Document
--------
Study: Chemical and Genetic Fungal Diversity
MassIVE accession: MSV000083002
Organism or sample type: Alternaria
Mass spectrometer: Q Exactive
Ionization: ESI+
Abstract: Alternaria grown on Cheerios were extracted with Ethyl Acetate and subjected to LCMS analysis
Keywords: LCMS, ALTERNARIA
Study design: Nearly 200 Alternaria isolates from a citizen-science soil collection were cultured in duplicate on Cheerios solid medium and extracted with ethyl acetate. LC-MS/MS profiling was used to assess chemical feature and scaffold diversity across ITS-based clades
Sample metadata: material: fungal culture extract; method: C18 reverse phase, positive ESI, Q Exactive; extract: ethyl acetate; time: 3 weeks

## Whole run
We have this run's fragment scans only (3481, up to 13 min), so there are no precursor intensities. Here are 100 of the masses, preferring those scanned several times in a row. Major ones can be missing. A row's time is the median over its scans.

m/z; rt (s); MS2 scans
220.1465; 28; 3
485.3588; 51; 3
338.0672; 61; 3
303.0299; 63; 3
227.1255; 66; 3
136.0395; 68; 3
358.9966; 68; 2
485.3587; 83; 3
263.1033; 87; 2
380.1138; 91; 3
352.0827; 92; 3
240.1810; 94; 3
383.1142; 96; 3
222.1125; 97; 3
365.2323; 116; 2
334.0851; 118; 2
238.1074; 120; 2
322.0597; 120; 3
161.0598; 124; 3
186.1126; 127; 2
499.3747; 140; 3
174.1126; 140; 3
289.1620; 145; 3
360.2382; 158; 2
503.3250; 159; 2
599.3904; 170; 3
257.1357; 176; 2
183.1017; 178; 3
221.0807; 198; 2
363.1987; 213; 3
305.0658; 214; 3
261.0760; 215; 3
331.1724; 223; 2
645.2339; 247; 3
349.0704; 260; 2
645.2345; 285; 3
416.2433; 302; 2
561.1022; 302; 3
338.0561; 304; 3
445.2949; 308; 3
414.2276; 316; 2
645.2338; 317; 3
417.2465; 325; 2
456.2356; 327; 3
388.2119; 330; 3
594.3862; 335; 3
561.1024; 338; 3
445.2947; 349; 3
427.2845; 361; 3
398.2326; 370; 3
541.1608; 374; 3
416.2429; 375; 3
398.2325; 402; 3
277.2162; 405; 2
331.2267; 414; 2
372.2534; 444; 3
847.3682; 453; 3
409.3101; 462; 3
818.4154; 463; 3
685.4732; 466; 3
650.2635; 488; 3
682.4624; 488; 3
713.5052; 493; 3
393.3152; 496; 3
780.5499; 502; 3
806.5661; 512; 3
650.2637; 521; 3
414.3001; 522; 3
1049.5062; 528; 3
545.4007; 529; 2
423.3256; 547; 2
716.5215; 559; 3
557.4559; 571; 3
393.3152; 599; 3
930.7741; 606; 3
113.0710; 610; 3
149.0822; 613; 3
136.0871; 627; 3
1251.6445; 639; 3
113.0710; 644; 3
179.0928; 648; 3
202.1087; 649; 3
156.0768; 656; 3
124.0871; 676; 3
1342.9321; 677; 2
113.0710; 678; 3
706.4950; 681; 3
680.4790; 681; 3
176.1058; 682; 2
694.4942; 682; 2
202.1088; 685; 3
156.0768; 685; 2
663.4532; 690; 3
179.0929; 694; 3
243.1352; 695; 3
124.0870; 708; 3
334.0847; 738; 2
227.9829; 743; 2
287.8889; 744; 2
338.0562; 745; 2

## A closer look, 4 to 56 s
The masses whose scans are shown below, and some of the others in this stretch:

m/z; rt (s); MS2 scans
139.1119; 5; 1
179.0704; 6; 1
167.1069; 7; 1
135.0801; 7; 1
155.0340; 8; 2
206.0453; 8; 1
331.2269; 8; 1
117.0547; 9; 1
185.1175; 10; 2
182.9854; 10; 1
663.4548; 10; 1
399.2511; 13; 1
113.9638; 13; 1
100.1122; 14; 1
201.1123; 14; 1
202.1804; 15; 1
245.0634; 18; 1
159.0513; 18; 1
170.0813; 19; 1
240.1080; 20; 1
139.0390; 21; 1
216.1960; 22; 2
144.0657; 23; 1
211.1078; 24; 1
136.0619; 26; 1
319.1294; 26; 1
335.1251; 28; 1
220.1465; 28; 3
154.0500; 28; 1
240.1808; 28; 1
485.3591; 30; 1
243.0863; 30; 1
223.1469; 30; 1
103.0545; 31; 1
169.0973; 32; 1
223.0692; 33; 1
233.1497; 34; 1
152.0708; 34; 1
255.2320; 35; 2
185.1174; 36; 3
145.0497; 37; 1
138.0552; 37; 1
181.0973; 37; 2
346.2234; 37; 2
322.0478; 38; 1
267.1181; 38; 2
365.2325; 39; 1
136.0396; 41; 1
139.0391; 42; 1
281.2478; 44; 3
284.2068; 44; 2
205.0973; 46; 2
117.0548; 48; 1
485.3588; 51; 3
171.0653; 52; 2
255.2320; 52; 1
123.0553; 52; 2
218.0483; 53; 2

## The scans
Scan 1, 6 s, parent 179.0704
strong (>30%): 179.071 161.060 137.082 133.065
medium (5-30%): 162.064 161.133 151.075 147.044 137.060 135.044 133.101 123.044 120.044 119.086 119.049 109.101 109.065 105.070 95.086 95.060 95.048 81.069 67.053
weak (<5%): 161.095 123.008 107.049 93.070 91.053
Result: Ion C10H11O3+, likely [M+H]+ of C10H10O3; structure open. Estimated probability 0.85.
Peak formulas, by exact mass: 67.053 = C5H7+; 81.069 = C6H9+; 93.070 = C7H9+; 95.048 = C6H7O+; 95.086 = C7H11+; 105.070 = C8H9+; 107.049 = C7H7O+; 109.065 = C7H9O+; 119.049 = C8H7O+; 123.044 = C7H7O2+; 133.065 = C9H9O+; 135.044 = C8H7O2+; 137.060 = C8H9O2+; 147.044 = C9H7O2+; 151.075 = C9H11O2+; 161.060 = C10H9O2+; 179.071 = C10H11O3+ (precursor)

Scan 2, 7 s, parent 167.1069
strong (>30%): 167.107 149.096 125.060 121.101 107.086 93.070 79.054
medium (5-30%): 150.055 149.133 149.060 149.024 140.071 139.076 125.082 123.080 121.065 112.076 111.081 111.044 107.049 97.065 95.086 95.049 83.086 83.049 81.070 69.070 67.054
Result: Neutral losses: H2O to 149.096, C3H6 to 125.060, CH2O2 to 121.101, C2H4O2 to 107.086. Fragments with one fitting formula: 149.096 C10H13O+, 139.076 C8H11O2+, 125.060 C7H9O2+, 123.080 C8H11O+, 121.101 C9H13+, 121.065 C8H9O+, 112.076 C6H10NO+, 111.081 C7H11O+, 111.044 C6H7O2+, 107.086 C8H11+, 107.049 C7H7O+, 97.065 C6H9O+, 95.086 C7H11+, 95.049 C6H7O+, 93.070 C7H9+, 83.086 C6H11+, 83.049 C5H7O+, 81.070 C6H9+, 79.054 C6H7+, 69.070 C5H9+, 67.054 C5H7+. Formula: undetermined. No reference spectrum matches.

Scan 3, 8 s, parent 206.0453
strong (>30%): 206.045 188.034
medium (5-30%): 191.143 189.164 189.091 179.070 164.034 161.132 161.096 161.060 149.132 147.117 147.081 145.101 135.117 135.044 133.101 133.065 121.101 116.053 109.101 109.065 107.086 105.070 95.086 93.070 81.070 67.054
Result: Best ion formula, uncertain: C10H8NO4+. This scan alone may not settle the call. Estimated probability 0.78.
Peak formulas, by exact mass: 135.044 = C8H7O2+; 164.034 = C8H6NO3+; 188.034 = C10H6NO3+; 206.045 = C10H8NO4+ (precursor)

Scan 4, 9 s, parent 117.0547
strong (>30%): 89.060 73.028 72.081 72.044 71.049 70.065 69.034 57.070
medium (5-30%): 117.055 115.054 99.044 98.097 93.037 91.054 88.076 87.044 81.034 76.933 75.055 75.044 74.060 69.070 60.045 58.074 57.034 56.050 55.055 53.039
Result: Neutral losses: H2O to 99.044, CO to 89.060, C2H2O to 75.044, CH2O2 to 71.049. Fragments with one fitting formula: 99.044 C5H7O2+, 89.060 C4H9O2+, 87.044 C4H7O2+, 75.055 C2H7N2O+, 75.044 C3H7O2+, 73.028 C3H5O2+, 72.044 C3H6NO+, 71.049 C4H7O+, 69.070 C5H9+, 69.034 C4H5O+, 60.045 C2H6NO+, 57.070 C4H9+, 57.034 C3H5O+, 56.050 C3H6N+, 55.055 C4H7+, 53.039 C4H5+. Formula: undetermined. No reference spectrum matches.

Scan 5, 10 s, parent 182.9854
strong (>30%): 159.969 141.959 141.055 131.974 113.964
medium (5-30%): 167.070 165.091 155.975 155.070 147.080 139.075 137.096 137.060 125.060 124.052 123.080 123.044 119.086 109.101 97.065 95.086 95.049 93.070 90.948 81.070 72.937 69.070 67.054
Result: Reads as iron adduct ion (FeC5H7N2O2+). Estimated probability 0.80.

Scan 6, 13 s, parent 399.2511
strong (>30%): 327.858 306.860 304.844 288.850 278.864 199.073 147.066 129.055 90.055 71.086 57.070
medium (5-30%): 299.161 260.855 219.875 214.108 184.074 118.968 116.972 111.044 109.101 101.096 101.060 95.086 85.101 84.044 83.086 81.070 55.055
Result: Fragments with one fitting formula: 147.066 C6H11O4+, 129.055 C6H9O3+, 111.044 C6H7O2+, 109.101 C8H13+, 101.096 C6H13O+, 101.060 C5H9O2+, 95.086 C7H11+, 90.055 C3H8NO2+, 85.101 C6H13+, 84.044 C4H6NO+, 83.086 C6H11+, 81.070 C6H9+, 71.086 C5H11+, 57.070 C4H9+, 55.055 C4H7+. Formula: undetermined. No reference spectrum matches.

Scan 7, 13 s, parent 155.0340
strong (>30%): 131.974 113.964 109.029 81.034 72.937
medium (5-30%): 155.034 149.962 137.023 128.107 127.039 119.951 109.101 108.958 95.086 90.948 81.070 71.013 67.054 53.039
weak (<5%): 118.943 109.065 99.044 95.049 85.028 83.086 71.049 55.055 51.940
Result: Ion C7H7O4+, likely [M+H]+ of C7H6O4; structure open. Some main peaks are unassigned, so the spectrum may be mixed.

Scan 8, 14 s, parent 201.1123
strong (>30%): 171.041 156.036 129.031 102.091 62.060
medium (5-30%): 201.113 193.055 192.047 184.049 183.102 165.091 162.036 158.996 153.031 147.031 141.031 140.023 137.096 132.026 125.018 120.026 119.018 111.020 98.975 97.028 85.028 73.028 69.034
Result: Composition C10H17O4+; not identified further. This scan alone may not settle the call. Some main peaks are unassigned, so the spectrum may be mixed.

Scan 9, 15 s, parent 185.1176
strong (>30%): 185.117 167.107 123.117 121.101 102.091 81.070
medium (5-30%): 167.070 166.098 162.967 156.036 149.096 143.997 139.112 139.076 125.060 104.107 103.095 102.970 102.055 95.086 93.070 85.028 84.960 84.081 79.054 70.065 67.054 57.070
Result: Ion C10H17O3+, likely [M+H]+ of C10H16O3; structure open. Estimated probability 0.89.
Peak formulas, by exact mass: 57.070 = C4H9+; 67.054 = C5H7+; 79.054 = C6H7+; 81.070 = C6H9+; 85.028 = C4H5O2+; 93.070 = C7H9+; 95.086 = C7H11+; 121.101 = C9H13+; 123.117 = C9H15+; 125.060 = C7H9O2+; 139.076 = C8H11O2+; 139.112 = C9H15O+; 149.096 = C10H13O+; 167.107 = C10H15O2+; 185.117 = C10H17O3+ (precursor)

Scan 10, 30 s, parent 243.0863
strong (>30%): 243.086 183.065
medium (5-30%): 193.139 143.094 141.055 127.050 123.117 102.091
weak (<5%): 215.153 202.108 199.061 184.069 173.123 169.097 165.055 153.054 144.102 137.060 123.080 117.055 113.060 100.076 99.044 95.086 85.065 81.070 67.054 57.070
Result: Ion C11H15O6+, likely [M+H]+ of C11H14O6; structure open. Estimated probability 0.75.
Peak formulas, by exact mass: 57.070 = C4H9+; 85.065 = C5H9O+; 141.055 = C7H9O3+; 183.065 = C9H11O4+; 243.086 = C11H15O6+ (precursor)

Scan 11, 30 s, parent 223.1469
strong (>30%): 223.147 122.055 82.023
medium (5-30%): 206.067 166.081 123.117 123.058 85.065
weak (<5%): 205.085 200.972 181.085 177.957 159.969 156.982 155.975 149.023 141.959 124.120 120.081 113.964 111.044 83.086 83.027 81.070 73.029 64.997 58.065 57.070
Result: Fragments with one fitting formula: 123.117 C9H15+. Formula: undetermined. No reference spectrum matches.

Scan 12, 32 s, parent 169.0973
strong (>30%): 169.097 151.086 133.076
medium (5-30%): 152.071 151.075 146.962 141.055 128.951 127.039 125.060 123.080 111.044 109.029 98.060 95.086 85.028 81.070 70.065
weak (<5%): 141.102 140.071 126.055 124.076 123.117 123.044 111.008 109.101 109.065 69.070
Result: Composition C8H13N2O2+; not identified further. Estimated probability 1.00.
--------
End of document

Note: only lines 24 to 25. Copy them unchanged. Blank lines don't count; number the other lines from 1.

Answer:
240.1810; 94; 3
383.1142; 96; 3